nep-cbe New Economics Papers
on Cognitive and Behavioural Economics
Issue of 2005‒10‒15
eight papers chosen by
Marco Novarese
Universita del Piemonte Orientale

  1. On the Origin of Shared Beliefs (and Corporate Culture) By Van den Steen, Eric
  2. Modeling the Psychology of Consumer and Firm Behavior with Behavioral Economics By Teck H. Ho; Noah Lim; Colin Camerer
  3. Trust, reciprocity, and contract enforcement : experiments on satisfaction guaranteed By Andreoni,J.
  4. Revealing preferences for fairness in ultimatum bargaining By Andreoni,J.; Castillo,M.; Petrie,R.
  5. Beauty, gender and stereotypes : evidence from laboratory experiments By Andreoni,J.; Petrie,R.
  6. Demand Forecasting: Evidence-based Methods By J. Scott Armstrong; Kesten C. Green
  8. Bounding the Impact of Market Experience on Rationality: Evidence from a Field Experiment with Imperfect Compliance By List, John; Millimet, Daniel

  1. By: Van den Steen, Eric
    Abstract: This paper shows why members of an organization often share similar beliefs. I argue that there are two mechanisms. First, when performance depends on making correct decisions, people prefer to work with others who share their beliefs and assumptions, since such others 'will do the right thing'. Second, beliefs will converge over time through shared learning. While such homogeneity reduces agency problems, it does so at a cost. I show that, from an outsider's perspective, firms invest on average too much in homogeneity. The theory further predicts that homogeneity will be strongest in successful and older firms where employees make important decisions. Within a firm, homogeneity will be stronger among more important employees. Homogeneity will also be path-dependent, making managers more selective on early hires. Since shared beliefs are an important aspect of corporate culture (Schein 1985, Kotter and Heskett 1992), I finally show that the model matches some observations on corporate culture, such as the influence of a manager on her firm's culture and the persistence of culture in the face of turnover. A fundamental difference from earlier economic theories of corporate culture is that I show that culture, instead of being created for its own good, can be a side-effect of other purposeful actions. As a consequence, there can be too much culture in firms.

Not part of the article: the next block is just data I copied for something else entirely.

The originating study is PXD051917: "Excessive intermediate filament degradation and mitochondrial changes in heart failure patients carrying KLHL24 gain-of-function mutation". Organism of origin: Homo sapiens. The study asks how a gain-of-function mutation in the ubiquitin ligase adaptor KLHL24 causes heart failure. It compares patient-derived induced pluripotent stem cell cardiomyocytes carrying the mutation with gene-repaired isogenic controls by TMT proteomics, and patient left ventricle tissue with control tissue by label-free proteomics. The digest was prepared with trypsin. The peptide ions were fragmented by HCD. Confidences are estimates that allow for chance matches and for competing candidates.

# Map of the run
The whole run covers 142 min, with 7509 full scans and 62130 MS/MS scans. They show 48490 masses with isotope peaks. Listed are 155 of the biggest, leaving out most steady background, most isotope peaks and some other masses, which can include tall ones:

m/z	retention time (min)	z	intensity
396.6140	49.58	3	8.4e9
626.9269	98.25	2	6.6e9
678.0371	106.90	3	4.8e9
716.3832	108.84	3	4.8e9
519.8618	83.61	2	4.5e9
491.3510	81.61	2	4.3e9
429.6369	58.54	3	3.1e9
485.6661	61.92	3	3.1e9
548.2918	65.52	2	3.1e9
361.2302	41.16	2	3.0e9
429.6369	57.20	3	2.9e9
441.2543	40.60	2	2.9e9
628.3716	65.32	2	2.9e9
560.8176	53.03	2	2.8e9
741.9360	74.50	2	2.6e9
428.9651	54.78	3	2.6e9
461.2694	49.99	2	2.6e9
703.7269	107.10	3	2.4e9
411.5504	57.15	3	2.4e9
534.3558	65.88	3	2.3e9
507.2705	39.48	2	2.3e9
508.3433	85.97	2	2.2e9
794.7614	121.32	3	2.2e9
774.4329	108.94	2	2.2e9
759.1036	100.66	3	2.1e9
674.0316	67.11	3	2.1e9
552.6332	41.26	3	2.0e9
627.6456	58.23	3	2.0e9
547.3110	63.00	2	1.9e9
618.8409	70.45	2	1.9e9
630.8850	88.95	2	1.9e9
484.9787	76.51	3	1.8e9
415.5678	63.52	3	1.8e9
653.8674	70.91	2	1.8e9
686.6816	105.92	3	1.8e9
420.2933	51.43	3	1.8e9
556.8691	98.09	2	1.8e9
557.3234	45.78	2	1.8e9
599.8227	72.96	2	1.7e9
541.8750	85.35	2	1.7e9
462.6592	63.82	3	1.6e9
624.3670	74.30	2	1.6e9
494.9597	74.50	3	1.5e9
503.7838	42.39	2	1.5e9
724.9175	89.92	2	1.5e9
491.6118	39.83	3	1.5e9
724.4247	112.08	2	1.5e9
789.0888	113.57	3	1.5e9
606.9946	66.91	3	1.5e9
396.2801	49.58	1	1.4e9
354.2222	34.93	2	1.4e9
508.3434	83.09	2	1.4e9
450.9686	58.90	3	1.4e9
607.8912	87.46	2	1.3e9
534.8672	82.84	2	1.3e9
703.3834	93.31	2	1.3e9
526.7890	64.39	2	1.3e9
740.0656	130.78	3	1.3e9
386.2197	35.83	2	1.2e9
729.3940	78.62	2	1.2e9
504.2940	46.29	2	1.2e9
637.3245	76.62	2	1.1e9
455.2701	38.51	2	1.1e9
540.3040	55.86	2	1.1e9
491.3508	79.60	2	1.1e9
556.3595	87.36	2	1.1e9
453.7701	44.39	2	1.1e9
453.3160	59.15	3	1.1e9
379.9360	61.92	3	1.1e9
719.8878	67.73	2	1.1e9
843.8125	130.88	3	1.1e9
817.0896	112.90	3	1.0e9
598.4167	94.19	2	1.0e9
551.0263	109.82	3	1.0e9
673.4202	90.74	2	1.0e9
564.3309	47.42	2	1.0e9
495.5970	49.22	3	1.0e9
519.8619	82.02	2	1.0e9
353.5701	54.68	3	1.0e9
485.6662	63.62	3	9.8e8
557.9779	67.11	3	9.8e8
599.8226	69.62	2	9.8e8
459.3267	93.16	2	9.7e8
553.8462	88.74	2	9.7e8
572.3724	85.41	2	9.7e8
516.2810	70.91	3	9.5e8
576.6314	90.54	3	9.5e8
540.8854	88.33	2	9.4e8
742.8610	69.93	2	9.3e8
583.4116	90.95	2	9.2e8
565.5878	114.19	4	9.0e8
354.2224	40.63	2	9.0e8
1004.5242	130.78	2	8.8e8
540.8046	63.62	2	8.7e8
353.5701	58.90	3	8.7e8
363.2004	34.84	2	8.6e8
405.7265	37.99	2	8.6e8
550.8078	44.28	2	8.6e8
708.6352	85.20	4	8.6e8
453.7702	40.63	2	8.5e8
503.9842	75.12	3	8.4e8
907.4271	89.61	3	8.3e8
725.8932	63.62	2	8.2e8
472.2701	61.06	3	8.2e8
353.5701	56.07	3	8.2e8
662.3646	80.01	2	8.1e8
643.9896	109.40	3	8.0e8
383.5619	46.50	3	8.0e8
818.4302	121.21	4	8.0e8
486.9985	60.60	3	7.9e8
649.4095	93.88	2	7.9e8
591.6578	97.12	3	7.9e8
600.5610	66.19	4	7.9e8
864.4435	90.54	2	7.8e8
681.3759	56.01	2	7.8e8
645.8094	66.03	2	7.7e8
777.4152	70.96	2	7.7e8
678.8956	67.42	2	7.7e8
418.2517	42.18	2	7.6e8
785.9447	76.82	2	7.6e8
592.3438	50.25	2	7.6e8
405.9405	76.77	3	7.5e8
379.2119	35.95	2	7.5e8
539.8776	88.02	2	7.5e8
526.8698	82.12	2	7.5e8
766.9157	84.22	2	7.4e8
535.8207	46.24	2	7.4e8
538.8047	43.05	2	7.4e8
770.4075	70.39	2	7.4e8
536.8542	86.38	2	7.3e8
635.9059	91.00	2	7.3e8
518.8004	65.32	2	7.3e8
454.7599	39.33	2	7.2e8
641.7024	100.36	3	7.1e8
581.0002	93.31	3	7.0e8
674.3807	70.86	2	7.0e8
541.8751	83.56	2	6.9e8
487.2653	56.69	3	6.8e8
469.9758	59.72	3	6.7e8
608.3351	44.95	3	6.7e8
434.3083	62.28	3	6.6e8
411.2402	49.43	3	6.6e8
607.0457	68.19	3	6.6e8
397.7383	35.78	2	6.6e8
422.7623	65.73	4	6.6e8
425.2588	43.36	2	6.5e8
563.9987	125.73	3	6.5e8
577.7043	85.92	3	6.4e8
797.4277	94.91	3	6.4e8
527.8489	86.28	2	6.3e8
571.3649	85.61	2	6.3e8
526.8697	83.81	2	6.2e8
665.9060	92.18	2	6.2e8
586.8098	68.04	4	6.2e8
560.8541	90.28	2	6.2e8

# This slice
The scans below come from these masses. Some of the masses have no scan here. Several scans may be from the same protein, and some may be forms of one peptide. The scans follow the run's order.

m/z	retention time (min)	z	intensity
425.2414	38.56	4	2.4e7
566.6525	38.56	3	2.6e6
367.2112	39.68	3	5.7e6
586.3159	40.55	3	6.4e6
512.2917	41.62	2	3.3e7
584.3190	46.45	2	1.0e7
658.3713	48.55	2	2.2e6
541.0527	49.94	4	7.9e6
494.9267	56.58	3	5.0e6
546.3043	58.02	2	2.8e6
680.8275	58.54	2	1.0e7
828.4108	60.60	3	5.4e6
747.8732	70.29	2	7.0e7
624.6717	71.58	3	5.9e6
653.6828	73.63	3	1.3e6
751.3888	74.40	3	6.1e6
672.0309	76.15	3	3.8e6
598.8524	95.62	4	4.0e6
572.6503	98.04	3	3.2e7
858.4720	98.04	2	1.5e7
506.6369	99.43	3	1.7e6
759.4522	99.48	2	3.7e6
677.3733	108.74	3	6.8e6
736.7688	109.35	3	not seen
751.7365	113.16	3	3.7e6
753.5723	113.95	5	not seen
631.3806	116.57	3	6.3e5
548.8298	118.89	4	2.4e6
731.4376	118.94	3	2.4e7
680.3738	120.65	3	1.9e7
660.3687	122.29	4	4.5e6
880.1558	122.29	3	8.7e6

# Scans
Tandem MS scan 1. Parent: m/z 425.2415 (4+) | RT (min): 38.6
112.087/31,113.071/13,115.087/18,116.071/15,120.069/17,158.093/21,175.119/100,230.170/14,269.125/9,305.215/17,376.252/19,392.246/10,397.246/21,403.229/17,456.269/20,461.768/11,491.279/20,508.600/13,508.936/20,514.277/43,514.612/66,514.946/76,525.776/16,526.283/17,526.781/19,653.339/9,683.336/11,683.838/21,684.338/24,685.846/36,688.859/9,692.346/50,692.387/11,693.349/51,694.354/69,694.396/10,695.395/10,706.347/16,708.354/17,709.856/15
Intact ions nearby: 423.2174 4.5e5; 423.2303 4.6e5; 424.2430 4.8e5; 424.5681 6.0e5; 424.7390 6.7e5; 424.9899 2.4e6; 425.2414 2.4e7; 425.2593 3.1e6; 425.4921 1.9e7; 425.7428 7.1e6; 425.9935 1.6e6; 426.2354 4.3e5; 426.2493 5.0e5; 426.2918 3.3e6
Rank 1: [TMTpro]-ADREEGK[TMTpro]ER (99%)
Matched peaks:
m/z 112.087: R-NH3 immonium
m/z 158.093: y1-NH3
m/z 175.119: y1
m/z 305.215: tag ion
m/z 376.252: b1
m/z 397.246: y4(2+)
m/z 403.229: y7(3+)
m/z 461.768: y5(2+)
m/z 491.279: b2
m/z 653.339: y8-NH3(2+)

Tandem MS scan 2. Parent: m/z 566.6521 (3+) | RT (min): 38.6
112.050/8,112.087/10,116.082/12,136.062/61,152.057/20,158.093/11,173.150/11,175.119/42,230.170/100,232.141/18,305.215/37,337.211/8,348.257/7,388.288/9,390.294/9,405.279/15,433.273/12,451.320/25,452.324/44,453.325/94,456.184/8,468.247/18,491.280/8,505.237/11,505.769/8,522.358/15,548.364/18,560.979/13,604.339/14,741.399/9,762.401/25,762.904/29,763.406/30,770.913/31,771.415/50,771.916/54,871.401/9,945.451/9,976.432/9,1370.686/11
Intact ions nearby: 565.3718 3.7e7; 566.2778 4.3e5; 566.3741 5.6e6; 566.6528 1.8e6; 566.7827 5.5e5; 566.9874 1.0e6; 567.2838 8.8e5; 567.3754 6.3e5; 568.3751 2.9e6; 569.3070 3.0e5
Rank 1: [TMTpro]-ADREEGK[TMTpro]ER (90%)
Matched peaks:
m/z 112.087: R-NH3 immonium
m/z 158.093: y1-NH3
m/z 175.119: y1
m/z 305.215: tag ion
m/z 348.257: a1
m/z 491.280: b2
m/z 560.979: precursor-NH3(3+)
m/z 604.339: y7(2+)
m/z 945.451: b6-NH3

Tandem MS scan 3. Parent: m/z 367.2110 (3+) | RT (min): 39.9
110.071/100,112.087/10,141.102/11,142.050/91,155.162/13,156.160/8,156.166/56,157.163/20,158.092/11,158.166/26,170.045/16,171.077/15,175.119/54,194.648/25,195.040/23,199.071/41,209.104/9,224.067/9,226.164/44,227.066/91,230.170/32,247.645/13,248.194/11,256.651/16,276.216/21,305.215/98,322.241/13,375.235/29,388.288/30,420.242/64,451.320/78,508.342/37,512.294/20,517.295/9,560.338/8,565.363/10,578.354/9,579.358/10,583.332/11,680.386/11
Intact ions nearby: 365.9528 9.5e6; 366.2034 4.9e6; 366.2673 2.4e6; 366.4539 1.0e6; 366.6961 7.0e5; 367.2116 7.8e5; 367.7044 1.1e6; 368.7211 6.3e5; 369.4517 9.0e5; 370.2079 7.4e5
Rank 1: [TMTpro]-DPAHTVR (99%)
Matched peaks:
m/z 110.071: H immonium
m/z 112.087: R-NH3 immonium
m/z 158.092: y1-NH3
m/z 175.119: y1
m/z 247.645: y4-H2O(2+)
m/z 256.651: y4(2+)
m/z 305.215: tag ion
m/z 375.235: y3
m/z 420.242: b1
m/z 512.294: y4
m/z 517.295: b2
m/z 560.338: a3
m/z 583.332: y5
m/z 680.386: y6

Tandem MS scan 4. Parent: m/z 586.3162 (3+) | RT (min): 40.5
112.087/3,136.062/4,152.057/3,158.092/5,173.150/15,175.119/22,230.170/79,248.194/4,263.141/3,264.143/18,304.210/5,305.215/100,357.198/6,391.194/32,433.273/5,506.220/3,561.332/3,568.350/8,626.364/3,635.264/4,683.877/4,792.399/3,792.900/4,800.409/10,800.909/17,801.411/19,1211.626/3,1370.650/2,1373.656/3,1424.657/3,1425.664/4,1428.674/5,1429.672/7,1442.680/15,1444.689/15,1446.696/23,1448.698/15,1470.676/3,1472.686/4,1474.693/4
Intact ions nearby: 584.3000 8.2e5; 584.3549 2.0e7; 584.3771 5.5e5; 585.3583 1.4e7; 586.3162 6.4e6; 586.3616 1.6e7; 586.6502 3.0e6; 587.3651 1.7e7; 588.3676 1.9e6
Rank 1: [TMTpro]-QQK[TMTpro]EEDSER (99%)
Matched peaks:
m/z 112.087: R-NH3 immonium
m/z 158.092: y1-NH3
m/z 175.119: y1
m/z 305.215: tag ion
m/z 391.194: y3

Keywords: homogeneity, shared beliefs, differing priors, corporate culture,
    Date: 2005–09–23
  2. By: Teck H. Ho; Noah Lim; Colin Camerer
    Date: 2005–10–06
  3. By: Andreoni,J. (University of Wisconsin-Madison, Social Systems Research Institute)
    Date: 2005
  4. By: Andreoni,J.; Castillo,M.; Petrie,R. (University of Wisconsin-Madison, Social Systems Research Institute)
    Date: 2004
  5. By: Andreoni,J.; Petrie,R. (University of Wisconsin-Madison, Social Systems Research Institute)
    Date: 2004
  6. By: J. Scott Armstrong; Kesten C. Green
    Abstract: We looked at evidence from comparative empirical studies to identify methods that can be useful for predicting demand in various situations and to warn against methods that should not be used. In general, use structured methods and avoid intuition, unstructured meetings, focus groups, and data mining. In situations where there are sufficient data, use quantitative methods including extrapolation, quantitative analogies, rule-based forecasting, and causal methods. Otherwise, use methods that structure judgement including surveys of intentions and expectations, judgmental bootstrapping, structured analogies, and simulated interaction. Managers' domain knowledge should be incorporated into statistical forecasts. Methods for combining forecasts, including Delphi and prediction markets, improve accuracy. We provide guidelines for the effective use of forecasts, including such procedures as scenarios. Few organizations use many of the methods described in this paper. Thus, there are opportunities to improve efficiency by adopting these forecasting practices.